Some vendors would have you buy everything from them, or promote a platform approach that locks you into the platform, even if you can swop out some of the partners. As business changes and you grow, it’s likely all your systems will need to adapt, evolve, and even change at some points. A key architectural concern is to avoid lock-in by having an open API approach. Steer clear of vendors who “upsell” on API access. What’s needed is an open API approach that puts you, not the vendor in the driving seat.
3. Consumer UX – adoption is critical
We’ve seen an increase in BYOA (Bring Your Own Application) as frustrated users abandon fin-de-siècle enterprise systems and instead pass company data and workflows through tools like DropBox, Google, and Evernote. These are designed with ease of use primarily, and it’s this that drives adoption.
The days of forms-based applications that require formal training are over. Whatever systems you employ, they can only be as effective as the use they get. That is 100% predicated on the user experience.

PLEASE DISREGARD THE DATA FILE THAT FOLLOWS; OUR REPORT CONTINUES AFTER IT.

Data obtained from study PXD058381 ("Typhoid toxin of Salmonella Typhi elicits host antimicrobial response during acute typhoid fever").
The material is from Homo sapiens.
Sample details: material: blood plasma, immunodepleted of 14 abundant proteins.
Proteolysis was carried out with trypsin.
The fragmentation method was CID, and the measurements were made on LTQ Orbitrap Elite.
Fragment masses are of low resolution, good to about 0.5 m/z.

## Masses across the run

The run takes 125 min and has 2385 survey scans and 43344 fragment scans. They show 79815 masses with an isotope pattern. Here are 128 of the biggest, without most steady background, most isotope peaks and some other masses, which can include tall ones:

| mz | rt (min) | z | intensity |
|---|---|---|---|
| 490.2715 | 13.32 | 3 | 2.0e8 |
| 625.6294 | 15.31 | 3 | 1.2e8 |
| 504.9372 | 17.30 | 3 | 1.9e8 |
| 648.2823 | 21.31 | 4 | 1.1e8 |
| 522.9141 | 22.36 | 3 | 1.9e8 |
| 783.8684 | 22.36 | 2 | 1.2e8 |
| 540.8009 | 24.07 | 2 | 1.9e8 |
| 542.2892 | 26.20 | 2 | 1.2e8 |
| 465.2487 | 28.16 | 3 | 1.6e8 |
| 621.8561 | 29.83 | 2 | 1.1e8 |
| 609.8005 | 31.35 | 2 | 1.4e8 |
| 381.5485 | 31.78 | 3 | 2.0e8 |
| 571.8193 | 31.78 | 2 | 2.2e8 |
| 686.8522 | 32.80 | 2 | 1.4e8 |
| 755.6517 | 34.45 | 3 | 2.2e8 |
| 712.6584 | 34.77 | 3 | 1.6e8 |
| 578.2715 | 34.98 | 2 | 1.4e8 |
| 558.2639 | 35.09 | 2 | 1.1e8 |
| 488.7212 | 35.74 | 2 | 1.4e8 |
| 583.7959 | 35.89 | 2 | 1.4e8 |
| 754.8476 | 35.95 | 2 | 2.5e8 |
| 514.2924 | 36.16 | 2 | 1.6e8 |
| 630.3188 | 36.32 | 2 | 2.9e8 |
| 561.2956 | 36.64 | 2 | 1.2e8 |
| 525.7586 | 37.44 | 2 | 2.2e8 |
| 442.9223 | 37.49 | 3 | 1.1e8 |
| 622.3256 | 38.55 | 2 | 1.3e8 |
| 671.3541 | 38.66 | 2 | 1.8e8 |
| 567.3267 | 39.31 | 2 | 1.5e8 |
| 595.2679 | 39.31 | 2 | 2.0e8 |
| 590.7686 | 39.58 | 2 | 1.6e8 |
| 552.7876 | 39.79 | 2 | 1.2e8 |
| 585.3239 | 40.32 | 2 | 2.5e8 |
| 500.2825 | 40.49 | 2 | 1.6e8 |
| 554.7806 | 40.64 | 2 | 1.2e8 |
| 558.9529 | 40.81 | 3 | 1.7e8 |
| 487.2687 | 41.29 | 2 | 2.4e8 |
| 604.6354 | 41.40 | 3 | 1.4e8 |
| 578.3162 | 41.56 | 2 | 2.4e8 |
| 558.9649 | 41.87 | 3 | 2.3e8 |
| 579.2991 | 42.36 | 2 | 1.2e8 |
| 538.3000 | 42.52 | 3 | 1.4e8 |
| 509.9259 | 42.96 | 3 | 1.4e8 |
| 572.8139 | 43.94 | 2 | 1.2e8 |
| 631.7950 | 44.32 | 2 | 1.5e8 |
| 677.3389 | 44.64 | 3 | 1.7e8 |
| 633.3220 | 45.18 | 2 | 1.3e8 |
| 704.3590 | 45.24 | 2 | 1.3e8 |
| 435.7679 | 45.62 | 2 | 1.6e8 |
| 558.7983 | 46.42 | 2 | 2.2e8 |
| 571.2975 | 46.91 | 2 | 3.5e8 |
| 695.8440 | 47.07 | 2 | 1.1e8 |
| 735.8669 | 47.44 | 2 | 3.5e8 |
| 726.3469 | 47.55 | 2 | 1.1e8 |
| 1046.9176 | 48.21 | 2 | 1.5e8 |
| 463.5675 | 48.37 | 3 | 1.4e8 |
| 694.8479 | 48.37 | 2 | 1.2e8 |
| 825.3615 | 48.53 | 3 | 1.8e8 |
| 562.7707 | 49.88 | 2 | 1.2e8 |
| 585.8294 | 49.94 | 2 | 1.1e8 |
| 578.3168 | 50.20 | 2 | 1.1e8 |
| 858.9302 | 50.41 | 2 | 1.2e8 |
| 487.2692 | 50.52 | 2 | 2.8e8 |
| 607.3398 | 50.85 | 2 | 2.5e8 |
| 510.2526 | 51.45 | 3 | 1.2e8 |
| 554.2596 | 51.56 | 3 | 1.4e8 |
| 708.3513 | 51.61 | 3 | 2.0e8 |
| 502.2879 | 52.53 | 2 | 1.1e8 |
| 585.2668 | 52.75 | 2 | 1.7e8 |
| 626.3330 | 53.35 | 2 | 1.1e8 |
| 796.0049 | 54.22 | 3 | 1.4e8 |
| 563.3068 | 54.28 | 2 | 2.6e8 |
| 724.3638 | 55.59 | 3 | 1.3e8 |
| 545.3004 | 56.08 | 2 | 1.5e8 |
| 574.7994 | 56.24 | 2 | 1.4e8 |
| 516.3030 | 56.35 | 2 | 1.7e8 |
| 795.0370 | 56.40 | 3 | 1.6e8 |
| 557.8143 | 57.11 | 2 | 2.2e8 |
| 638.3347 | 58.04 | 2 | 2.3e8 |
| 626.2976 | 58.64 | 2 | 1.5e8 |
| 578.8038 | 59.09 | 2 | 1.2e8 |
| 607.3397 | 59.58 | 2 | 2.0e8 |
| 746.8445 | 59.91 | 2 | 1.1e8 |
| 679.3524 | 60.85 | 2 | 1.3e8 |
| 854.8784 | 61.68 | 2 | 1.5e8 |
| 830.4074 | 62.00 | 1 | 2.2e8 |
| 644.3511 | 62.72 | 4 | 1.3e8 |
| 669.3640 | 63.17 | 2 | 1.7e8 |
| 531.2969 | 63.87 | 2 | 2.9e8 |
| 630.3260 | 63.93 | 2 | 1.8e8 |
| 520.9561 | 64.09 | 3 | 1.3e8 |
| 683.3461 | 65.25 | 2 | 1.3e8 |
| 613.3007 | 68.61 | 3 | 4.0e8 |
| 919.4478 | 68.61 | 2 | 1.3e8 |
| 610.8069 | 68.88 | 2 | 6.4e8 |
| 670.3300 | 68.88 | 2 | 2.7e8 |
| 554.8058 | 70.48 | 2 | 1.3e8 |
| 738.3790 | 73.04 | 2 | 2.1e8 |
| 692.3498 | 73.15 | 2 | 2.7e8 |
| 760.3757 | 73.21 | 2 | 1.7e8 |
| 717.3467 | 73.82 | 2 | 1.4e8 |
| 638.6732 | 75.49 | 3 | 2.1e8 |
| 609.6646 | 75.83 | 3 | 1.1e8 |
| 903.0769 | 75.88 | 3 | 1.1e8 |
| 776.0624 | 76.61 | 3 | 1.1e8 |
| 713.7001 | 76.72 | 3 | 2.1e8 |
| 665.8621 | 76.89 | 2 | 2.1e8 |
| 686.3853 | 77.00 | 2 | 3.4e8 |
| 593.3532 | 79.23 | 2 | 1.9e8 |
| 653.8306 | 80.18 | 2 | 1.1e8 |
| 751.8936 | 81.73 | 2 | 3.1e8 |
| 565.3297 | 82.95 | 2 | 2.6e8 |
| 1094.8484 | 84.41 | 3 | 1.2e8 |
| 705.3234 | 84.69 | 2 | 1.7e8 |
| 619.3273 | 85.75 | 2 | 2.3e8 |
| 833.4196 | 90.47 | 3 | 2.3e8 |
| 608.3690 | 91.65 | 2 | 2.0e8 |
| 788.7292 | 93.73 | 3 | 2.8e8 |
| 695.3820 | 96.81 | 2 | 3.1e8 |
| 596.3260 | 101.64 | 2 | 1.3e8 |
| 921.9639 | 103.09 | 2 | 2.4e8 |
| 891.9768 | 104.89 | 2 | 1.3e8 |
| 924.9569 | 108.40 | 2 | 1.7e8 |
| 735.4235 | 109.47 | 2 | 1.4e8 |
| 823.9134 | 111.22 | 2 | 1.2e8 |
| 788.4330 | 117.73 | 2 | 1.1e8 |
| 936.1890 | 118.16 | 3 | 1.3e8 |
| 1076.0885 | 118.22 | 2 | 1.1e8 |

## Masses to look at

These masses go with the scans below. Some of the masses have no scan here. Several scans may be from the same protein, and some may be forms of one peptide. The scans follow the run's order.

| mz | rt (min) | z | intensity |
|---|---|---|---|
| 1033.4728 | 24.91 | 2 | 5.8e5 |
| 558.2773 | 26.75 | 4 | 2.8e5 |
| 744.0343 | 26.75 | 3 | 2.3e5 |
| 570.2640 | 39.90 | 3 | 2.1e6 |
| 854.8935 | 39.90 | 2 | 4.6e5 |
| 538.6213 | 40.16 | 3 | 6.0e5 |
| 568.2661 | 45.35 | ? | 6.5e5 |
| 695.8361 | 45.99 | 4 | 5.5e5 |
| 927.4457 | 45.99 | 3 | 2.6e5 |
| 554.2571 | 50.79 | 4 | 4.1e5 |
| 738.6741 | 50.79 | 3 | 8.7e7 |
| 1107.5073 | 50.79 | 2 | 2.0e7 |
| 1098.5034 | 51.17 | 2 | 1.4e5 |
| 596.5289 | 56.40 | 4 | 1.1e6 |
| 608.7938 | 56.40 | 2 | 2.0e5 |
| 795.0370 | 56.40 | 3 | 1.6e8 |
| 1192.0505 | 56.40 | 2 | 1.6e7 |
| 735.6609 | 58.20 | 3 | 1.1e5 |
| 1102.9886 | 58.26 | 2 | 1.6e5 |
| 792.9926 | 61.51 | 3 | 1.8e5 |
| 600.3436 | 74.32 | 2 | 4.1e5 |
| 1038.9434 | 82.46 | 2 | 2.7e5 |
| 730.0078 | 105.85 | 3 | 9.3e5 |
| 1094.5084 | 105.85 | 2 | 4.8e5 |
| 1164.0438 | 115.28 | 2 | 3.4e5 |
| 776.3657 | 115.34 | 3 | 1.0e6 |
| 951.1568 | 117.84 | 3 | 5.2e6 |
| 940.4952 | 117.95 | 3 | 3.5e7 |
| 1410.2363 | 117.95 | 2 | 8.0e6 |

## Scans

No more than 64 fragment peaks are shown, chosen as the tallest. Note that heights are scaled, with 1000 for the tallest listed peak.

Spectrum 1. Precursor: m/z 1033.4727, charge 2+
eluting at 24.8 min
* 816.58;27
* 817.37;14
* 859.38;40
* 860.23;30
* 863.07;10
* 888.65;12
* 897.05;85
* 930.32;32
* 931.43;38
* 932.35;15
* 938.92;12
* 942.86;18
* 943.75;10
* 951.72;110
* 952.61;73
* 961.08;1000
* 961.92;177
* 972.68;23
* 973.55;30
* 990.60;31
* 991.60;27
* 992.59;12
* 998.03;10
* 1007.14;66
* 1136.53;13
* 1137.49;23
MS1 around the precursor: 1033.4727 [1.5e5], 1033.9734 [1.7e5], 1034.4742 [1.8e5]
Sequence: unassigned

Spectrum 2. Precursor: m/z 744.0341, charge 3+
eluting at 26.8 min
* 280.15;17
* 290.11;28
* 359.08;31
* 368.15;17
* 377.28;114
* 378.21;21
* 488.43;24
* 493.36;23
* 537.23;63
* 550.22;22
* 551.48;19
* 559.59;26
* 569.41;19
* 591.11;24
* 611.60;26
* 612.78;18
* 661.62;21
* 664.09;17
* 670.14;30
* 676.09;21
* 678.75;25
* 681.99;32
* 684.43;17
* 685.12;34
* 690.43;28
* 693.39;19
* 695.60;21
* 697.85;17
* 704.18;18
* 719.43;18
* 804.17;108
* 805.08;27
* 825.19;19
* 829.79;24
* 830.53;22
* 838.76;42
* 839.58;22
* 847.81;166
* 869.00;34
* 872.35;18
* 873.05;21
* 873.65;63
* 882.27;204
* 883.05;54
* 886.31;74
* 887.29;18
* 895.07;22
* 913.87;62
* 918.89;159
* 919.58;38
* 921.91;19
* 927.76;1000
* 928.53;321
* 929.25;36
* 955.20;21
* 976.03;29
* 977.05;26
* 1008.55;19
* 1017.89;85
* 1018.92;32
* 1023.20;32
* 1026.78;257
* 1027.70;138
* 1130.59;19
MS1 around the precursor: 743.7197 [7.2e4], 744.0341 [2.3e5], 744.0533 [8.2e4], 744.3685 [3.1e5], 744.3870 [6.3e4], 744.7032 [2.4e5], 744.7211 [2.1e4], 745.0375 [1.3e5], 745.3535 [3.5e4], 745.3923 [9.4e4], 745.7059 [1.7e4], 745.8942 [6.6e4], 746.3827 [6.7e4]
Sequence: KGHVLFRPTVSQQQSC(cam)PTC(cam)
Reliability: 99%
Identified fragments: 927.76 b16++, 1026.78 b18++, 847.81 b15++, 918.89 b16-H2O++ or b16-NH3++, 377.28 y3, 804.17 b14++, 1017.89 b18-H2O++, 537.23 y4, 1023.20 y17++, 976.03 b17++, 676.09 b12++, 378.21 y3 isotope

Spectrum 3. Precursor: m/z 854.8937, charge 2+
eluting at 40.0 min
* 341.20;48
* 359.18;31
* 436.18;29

Anything that looks like hard to use will simply be left unused, and it’s the major cause of CRM implementation failure.
The Swipe Left Economy
Nobody wants a relationship with your company. They want results. They want one-day shipping, not for you to remember their birthday. The Swipe Left Economy places immediacy over intimacy.
B2B buying is changing, becoming more online, utilizing a broader range of inputs, and decreasing timescales. B2B is becoming consumerized and swipe left is the default behaviour at the first sign of friction.
Aligning Sales and Marketing is about making every touchpoint count, reducing your costs, and driving your revenues.